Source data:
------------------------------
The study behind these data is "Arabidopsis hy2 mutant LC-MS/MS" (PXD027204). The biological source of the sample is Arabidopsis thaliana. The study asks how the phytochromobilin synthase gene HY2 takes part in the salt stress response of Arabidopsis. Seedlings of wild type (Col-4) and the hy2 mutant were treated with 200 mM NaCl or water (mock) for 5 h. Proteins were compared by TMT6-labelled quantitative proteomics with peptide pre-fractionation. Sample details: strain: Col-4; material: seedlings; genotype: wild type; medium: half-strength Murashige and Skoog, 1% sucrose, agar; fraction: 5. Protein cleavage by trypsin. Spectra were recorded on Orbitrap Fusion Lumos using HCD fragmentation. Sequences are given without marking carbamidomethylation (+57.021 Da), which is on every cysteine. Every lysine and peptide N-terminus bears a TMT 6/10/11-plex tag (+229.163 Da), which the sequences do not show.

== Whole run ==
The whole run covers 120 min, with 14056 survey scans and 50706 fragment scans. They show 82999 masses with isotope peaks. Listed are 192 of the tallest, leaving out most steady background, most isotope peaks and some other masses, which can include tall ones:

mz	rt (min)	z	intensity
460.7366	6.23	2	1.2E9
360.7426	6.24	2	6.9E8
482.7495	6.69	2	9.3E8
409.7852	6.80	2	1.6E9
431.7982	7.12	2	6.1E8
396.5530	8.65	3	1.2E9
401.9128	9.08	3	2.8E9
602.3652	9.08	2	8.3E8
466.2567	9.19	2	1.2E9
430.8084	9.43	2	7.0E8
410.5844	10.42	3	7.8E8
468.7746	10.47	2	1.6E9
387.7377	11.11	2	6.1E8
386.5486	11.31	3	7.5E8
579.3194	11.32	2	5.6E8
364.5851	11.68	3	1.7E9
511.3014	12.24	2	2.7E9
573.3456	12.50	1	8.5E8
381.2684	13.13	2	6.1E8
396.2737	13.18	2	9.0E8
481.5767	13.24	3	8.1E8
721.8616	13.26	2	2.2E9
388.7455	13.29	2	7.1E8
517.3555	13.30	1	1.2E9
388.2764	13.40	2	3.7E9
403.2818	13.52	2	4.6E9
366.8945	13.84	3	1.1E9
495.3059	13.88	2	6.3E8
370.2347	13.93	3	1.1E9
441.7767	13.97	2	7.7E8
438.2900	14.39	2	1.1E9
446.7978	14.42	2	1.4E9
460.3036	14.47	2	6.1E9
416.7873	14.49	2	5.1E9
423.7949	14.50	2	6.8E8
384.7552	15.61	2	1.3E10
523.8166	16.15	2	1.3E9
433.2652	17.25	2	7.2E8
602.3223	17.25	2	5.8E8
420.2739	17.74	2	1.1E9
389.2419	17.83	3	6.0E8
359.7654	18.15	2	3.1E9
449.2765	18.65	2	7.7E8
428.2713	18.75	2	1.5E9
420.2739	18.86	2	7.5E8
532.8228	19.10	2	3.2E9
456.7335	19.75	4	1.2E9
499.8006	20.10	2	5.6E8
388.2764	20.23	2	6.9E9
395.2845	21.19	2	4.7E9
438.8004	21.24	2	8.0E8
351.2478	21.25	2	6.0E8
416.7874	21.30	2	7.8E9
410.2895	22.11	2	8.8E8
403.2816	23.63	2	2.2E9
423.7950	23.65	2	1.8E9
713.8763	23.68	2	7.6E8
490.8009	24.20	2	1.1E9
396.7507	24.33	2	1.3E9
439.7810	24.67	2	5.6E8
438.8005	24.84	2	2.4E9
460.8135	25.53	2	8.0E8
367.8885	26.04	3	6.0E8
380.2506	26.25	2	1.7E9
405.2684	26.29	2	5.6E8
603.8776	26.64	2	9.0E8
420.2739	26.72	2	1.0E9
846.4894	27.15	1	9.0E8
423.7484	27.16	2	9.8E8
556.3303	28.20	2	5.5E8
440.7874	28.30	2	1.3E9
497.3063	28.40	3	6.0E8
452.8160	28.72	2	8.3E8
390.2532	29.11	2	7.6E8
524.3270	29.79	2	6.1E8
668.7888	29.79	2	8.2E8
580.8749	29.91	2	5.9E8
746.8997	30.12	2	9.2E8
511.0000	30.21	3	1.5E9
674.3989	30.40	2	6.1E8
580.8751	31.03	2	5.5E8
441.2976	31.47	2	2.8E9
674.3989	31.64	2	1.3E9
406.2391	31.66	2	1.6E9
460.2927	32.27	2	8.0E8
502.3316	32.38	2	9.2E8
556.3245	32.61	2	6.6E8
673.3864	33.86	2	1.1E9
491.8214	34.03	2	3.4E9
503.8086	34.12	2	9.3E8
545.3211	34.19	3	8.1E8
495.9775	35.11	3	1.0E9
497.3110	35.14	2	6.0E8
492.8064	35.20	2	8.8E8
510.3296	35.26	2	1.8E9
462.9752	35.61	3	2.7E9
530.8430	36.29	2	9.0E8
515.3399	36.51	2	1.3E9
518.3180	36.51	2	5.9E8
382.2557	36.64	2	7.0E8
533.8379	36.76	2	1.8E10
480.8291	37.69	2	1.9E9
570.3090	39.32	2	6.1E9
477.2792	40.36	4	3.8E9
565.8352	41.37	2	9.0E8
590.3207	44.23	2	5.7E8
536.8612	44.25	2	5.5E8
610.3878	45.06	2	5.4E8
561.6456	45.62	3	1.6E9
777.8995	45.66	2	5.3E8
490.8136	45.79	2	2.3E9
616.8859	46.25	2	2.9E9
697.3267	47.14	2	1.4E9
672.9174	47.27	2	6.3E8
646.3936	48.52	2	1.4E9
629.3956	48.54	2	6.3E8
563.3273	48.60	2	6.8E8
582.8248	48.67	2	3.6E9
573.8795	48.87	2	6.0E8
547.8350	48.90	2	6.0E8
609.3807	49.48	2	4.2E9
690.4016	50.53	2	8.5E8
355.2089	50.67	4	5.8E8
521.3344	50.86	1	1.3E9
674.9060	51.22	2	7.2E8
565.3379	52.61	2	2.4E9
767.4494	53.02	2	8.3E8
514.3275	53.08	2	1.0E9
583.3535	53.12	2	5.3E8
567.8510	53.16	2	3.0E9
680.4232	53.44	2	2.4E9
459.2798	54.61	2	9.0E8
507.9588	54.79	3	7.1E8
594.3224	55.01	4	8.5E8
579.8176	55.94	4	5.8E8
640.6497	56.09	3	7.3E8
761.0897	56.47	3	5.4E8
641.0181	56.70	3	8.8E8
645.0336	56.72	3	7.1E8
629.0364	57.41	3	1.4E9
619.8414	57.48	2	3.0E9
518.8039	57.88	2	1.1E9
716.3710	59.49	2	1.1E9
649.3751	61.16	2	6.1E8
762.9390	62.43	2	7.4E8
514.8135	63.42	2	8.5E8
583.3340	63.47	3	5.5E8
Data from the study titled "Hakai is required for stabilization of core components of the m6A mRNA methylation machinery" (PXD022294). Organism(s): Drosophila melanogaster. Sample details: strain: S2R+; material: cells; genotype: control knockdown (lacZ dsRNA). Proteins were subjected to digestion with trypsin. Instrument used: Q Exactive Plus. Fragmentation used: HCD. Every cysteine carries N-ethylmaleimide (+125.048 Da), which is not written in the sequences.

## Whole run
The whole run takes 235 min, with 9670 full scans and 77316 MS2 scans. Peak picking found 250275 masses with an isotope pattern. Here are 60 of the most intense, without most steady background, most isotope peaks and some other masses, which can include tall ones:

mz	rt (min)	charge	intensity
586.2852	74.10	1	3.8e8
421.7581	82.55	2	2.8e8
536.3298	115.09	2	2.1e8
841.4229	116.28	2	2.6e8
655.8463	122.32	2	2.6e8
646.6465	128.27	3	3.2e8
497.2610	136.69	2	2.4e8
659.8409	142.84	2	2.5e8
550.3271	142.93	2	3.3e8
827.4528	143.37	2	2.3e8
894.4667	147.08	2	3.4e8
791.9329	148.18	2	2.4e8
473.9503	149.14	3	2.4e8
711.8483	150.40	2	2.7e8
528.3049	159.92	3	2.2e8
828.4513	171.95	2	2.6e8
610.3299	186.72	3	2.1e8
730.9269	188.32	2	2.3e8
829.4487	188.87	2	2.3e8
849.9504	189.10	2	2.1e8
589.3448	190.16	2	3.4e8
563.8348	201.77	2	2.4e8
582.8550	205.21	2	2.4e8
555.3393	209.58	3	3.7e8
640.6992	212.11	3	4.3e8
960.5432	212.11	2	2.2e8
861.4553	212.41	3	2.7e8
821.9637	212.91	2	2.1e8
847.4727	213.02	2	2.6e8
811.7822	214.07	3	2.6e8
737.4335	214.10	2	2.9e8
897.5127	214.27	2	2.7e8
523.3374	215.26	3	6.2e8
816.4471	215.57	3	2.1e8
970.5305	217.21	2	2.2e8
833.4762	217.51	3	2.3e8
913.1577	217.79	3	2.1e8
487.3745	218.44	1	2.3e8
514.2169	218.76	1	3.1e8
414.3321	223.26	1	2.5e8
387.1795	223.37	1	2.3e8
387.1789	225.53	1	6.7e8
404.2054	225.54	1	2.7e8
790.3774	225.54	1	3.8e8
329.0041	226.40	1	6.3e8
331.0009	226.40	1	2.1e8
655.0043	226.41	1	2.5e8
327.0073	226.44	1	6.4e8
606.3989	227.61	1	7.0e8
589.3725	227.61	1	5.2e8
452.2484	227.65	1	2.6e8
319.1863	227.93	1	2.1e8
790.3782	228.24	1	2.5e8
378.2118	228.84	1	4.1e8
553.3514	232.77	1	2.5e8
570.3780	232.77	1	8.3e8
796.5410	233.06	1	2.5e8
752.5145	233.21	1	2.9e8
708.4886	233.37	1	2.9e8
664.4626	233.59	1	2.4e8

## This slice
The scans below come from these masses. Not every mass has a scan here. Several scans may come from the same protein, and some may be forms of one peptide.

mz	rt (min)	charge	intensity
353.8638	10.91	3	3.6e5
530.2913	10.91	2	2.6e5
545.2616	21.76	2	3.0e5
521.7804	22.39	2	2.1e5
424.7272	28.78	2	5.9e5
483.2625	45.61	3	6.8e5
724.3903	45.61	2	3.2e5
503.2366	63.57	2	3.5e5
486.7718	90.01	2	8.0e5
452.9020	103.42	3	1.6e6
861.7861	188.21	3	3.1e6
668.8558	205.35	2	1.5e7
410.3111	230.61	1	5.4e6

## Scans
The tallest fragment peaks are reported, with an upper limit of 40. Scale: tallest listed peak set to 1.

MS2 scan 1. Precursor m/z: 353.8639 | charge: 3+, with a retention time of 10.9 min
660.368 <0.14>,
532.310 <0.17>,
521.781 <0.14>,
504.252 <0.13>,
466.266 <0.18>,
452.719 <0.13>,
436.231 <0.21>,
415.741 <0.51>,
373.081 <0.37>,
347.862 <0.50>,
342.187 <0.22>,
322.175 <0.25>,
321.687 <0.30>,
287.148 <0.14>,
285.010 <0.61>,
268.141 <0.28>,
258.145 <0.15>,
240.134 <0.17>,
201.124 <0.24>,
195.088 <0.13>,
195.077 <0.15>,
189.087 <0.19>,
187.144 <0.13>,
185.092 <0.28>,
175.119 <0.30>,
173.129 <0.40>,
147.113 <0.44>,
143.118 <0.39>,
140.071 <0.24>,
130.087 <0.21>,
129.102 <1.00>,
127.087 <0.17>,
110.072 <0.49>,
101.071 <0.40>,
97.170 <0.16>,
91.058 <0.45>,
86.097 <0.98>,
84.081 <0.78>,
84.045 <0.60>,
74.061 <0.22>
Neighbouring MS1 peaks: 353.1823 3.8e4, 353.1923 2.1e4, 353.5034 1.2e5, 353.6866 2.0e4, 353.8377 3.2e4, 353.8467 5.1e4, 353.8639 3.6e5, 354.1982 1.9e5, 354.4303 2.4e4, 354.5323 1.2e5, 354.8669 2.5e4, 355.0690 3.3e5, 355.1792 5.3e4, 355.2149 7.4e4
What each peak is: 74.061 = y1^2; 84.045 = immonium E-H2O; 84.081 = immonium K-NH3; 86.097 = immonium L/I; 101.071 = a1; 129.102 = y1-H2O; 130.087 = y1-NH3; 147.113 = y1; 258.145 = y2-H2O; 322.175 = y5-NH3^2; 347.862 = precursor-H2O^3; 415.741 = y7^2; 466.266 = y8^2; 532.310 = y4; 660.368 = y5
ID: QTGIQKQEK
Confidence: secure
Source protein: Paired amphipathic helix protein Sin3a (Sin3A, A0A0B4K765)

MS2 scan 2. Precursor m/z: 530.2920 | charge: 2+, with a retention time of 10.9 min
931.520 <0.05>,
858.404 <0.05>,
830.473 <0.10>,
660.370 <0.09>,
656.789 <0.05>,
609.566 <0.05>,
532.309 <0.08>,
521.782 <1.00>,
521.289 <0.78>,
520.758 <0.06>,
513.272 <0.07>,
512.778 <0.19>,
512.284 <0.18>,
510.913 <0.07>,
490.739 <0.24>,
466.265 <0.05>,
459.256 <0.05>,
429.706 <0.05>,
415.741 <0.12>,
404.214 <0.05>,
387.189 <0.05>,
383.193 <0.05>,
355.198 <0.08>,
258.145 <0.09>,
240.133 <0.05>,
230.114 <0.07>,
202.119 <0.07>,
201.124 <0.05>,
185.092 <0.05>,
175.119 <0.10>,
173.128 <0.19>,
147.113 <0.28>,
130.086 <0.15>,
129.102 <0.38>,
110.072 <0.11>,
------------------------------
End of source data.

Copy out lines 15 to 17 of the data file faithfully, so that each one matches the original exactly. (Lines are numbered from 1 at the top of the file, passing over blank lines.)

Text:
410.5844	10.42	3	7.8E8
468.7746	10.47	2	1.6E9
387.7377	11.11	2	6.1E8